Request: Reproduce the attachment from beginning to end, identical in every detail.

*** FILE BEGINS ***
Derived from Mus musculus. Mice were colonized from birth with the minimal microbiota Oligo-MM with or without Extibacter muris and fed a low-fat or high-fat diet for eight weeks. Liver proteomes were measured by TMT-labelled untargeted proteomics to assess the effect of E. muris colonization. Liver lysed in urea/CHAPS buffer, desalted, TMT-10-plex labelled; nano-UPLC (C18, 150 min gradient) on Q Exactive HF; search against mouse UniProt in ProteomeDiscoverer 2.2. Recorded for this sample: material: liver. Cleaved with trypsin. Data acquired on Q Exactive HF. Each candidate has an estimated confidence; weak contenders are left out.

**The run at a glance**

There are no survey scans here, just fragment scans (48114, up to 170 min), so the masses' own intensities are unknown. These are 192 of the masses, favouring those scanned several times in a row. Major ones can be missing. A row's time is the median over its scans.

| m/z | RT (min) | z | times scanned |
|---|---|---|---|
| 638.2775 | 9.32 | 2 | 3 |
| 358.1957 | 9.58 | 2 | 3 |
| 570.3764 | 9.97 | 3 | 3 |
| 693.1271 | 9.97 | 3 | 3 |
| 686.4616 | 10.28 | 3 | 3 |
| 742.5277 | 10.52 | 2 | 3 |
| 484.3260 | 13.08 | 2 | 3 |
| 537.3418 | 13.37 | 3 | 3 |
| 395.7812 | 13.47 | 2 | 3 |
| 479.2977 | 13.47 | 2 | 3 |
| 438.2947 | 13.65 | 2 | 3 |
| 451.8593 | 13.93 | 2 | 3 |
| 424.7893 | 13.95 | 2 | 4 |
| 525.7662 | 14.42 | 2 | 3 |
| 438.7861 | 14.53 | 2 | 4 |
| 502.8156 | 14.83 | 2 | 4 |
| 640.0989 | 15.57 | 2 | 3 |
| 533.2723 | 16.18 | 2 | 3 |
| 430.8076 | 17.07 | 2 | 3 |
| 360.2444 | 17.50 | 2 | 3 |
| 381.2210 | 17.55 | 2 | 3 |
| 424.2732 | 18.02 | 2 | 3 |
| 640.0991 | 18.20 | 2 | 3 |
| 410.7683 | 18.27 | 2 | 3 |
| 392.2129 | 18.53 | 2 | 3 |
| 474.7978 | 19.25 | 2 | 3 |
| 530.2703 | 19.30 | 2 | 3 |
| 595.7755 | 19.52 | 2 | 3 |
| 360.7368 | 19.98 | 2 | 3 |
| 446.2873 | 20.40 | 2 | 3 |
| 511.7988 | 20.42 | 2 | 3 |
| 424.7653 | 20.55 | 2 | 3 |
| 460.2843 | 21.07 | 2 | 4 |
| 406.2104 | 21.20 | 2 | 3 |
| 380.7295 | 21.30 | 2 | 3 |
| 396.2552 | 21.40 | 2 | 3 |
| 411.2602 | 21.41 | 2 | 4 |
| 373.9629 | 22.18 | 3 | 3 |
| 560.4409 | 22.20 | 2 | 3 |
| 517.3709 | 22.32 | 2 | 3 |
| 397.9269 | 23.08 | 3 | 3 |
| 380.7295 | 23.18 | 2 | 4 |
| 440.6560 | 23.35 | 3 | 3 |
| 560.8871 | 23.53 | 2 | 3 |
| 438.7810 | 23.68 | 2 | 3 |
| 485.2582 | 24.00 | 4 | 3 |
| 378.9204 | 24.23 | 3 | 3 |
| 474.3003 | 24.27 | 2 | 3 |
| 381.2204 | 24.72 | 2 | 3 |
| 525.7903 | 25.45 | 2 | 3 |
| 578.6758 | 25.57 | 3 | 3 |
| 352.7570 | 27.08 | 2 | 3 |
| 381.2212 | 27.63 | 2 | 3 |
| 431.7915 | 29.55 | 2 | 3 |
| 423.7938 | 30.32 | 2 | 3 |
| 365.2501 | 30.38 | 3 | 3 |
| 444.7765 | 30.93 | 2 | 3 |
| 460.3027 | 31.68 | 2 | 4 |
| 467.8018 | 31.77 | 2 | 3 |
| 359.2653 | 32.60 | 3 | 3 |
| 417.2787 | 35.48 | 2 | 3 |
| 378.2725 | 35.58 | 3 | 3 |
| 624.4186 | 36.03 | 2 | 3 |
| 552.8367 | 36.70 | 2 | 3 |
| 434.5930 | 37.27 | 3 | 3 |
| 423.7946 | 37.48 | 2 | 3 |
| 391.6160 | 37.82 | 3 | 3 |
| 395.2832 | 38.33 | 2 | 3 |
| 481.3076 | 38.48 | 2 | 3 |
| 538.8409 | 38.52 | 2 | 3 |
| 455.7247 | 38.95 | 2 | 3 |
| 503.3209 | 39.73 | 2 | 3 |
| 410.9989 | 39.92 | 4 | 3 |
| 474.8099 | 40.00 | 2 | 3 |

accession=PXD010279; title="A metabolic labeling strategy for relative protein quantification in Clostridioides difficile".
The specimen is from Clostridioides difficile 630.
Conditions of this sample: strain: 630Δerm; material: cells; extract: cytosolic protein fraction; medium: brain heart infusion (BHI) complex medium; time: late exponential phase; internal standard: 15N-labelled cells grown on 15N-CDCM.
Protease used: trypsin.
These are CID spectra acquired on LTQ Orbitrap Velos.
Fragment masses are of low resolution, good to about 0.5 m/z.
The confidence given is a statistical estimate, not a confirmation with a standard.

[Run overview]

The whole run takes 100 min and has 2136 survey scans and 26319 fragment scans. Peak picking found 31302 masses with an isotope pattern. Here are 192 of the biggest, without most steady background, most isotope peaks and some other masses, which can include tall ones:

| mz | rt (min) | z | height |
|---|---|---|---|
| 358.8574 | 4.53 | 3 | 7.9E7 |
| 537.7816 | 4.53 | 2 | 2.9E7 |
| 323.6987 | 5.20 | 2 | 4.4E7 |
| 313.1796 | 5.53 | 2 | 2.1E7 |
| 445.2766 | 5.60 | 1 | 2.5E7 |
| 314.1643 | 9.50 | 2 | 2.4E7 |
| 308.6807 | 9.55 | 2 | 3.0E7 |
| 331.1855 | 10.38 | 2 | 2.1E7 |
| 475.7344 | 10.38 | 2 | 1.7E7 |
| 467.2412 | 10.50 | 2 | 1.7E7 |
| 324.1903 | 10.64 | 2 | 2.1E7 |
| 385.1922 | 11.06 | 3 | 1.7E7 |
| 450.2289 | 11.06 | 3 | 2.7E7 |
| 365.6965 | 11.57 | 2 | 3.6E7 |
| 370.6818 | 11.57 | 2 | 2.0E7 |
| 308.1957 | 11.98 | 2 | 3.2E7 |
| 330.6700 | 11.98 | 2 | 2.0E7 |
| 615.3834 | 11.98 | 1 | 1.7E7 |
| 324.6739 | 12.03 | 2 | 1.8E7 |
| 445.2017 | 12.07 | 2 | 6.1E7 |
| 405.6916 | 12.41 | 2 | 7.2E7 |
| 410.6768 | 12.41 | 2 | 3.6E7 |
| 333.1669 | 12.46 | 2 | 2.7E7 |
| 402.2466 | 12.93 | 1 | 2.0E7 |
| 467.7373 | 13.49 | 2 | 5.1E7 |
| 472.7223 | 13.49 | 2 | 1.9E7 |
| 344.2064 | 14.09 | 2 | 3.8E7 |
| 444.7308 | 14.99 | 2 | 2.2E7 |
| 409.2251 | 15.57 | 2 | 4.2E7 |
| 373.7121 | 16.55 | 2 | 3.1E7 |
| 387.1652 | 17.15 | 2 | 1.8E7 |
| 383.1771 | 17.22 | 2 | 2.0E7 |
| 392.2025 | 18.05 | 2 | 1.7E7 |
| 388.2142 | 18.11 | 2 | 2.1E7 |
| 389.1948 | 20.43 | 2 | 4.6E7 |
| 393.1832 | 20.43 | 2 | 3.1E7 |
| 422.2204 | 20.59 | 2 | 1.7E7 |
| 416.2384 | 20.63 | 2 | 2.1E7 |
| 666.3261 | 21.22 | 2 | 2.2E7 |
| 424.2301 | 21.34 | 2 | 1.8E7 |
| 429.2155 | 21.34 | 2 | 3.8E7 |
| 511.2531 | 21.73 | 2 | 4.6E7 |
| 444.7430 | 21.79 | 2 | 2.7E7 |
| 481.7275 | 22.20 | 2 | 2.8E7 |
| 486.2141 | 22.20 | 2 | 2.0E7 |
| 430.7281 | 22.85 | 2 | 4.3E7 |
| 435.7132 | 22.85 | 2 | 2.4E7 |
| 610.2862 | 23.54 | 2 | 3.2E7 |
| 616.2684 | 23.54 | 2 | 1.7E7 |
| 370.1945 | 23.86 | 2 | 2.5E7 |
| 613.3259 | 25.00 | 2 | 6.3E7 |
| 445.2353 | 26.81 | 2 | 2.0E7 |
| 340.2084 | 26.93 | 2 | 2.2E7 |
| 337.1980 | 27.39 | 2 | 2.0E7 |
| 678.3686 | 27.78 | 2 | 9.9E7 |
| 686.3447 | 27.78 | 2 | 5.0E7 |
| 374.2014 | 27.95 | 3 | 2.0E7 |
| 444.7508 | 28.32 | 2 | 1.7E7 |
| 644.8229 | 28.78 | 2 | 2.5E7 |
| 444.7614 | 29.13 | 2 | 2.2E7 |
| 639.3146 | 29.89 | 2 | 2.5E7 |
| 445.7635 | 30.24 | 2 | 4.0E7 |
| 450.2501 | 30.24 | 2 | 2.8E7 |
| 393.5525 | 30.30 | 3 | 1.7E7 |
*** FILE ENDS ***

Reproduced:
Derived from Mus musculus. Mice were colonized from birth with the minimal microbiota Oligo-MM with or without Extibacter muris and fed a low-fat or high-fat diet for eight weeks. Liver proteomes were measured by TMT-labelled untargeted proteomics to assess the effect of E. muris colonization. Liver lysed in urea/CHAPS buffer, desalted, TMT-10-plex labelled; nano-UPLC (C18, 150 min gradient) on Q Exactive HF; search against mouse UniProt in ProteomeDiscoverer 2.2. Recorded for this sample: material: liver. Cleaved with trypsin. Data acquired on Q Exactive HF. Each candidate has an estimated confidence; weak contenders are left out.

**The run at a glance**

There are no survey scans here, just fragment scans (48114, up to 170 min), so the masses' own intensities are unknown. These are 192 of the masses, favouring those scanned several times in a row. Major ones can be missing. A row's time is the median over its scans.

| m/z | RT (min) | z | times scanned |
|---|---|---|---|
| 638.2775 | 9.32 | 2 | 3 |
| 358.1957 | 9.58 | 2 | 3 |
| 570.3764 | 9.97 | 3 | 3 |
| 693.1271 | 9.97 | 3 | 3 |
| 686.4616 | 10.28 | 3 | 3 |
| 742.5277 | 10.52 | 2 | 3 |
| 484.3260 | 13.08 | 2 | 3 |
| 537.3418 | 13.37 | 3 | 3 |
| 395.7812 | 13.47 | 2 | 3 |
| 479.2977 | 13.47 | 2 | 3 |
| 438.2947 | 13.65 | 2 | 3 |
| 451.8593 | 13.93 | 2 | 3 |
| 424.7893 | 13.95 | 2 | 4 |
| 525.7662 | 14.42 | 2 | 3 |
| 438.7861 | 14.53 | 2 | 4 |
| 502.8156 | 14.83 | 2 | 4 |
| 640.0989 | 15.57 | 2 | 3 |
| 533.2723 | 16.18 | 2 | 3 |
| 430.8076 | 17.07 | 2 | 3 |
| 360.2444 | 17.50 | 2 | 3 |
| 381.2210 | 17.55 | 2 | 3 |
| 424.2732 | 18.02 | 2 | 3 |
| 640.0991 | 18.20 | 2 | 3 |
| 410.7683 | 18.27 | 2 | 3 |
| 392.2129 | 18.53 | 2 | 3 |
| 474.7978 | 19.25 | 2 | 3 |
| 530.2703 | 19.30 | 2 | 3 |
| 595.7755 | 19.52 | 2 | 3 |
| 360.7368 | 19.98 | 2 | 3 |
| 446.2873 | 20.40 | 2 | 3 |
| 511.7988 | 20.42 | 2 | 3 |
| 424.7653 | 20.55 | 2 | 3 |
| 460.2843 | 21.07 | 2 | 4 |
| 406.2104 | 21.20 | 2 | 3 |
| 380.7295 | 21.30 | 2 | 3 |
| 396.2552 | 21.40 | 2 | 3 |
| 411.2602 | 21.41 | 2 | 4 |
| 373.9629 | 22.18 | 3 | 3 |
| 560.4409 | 22.20 | 2 | 3 |
| 517.3709 | 22.32 | 2 | 3 |
| 397.9269 | 23.08 | 3 | 3 |
| 380.7295 | 23.18 | 2 | 4 |
| 440.6560 | 23.35 | 3 | 3 |
| 560.8871 | 23.53 | 2 | 3 |
| 438.7810 | 23.68 | 2 | 3 |
| 485.2582 | 24.00 | 4 | 3 |
| 378.9204 | 24.23 | 3 | 3 |
| 474.3003 | 24.27 | 2 | 3 |
| 381.2204 | 24.72 | 2 | 3 |
| 525.7903 | 25.45 | 2 | 3 |
| 578.6758 | 25.57 | 3 | 3 |
| 352.7570 | 27.08 | 2 | 3 |
| 381.2212 | 27.63 | 2 | 3 |
| 431.7915 | 29.55 | 2 | 3 |
| 423.7938 | 30.32 | 2 | 3 |
| 365.2501 | 30.38 | 3 | 3 |
| 444.7765 | 30.93 | 2 | 3 |
| 460.3027 | 31.68 | 2 | 4 |
| 467.8018 | 31.77 | 2 | 3 |
| 359.2653 | 32.60 | 3 | 3 |
| 417.2787 | 35.48 | 2 | 3 |
| 378.2725 | 35.58 | 3 | 3 |
| 624.4186 | 36.03 | 2 | 3 |
| 552.8367 | 36.70 | 2 | 3 |
| 434.5930 | 37.27 | 3 | 3 |
| 423.7946 | 37.48 | 2 | 3 |
| 391.6160 | 37.82 | 3 | 3 |
| 395.2832 | 38.33 | 2 | 3 |
| 481.3076 | 38.48 | 2 | 3 |
| 538.8409 | 38.52 | 2 | 3 |
| 455.7247 | 38.95 | 2 | 3 |
| 503.3209 | 39.73 | 2 | 3 |
| 410.9989 | 39.92 | 4 | 3 |
| 474.8099 | 40.00 | 2 | 3 |

accession=PXD010279; title="A metabolic labeling strategy for relative protein quantification in Clostridioides difficile".
The specimen is from Clostridioides difficile 630.
Conditions of this sample: strain: 630Δerm; material: cells; extract: cytosolic protein fraction; medium: brain heart infusion (BHI) complex medium; time: late exponential phase; internal standard: 15N-labelled cells grown on 15N-CDCM.
Protease used: trypsin.
These are CID spectra acquired on LTQ Orbitrap Velos.
Fragment masses are of low resolution, good to about 0.5 m/z.
The confidence given is a statistical estimate, not a confirmation with a standard.

[Run overview]

The whole run takes 100 min and has 2136 survey scans and 26319 fragment scans. Peak picking found 31302 masses with an isotope pattern. Here are 192 of the biggest, without most steady background, most isotope peaks and some other masses, which can include tall ones:

| mz | rt (min) | z | height |
|---|---|---|---|
| 358.8574 | 4.53 | 3 | 7.9E7 |
| 537.7816 | 4.53 | 2 | 2.9E7 |
| 323.6987 | 5.20 | 2 | 4.4E7 |
| 313.1796 | 5.53 | 2 | 2.1E7 |
| 445.2766 | 5.60 | 1 | 2.5E7 |
| 314.1643 | 9.50 | 2 | 2.4E7 |
| 308.6807 | 9.55 | 2 | 3.0E7 |
| 331.1855 | 10.38 | 2 | 2.1E7 |
| 475.7344 | 10.38 | 2 | 1.7E7 |
| 467.2412 | 10.50 | 2 | 1.7E7 |
| 324.1903 | 10.64 | 2 | 2.1E7 |
| 385.1922 | 11.06 | 3 | 1.7E7 |
| 450.2289 | 11.06 | 3 | 2.7E7 |
| 365.6965 | 11.57 | 2 | 3.6E7 |
| 370.6818 | 11.57 | 2 | 2.0E7 |
| 308.1957 | 11.98 | 2 | 3.2E7 |
| 330.6700 | 11.98 | 2 | 2.0E7 |
| 615.3834 | 11.98 | 1 | 1.7E7 |
| 324.6739 | 12.03 | 2 | 1.8E7 |
| 445.2017 | 12.07 | 2 | 6.1E7 |
| 405.6916 | 12.41 | 2 | 7.2E7 |
| 410.6768 | 12.41 | 2 | 3.6E7 |
| 333.1669 | 12.46 | 2 | 2.7E7 |
| 402.2466 | 12.93 | 1 | 2.0E7 |
| 467.7373 | 13.49 | 2 | 5.1E7 |
| 472.7223 | 13.49 | 2 | 1.9E7 |
| 344.2064 | 14.09 | 2 | 3.8E7 |
| 444.7308 | 14.99 | 2 | 2.2E7 |
| 409.2251 | 15.57 | 2 | 4.2E7 |
| 373.7121 | 16.55 | 2 | 3.1E7 |
| 387.1652 | 17.15 | 2 | 1.8E7 |
| 383.1771 | 17.22 | 2 | 2.0E7 |
| 392.2025 | 18.05 | 2 | 1.7E7 |
| 388.2142 | 18.11 | 2 | 2.1E7 |
| 389.1948 | 20.43 | 2 | 4.6E7 |
| 393.1832 | 20.43 | 2 | 3.1E7 |
| 422.2204 | 20.59 | 2 | 1.7E7 |
| 416.2384 | 20.63 | 2 | 2.1E7 |
| 666.3261 | 21.22 | 2 | 2.2E7 |
| 424.2301 | 21.34 | 2 | 1.8E7 |
| 429.2155 | 21.34 | 2 | 3.8E7 |
| 511.2531 | 21.73 | 2 | 4.6E7 |
| 444.7430 | 21.79 | 2 | 2.7E7 |
| 481.7275 | 22.20 | 2 | 2.8E7 |
| 486.2141 | 22.20 | 2 | 2.0E7 |
| 430.7281 | 22.85 | 2 | 4.3E7 |
| 435.7132 | 22.85 | 2 | 2.4E7 |
| 610.2862 | 23.54 | 2 | 3.2E7 |
| 616.2684 | 23.54 | 2 | 1.7E7 |
| 370.1945 | 23.86 | 2 | 2.5E7 |
| 613.3259 | 25.00 | 2 | 6.3E7 |
| 445.2353 | 26.81 | 2 | 2.0E7 |
| 340.2084 | 26.93 | 2 | 2.2E7 |
| 337.1980 | 27.39 | 2 | 2.0E7 |
| 678.3686 | 27.78 | 2 | 9.9E7 |
| 686.3447 | 27.78 | 2 | 5.0E7 |
| 374.2014 | 27.95 | 3 | 2.0E7 |
| 444.7508 | 28.32 | 2 | 1.7E7 |
| 644.8229 | 28.78 | 2 | 2.5E7 |
| 444.7614 | 29.13 | 2 | 2.2E7 |
| 639.3146 | 29.89 | 2 | 2.5E7 |
| 445.7635 | 30.24 | 2 | 4.0E7 |
| 450.2501 | 30.24 | 2 | 2.8E7 |
| 393.5525 | 30.30 | 3 | 1.7E7 |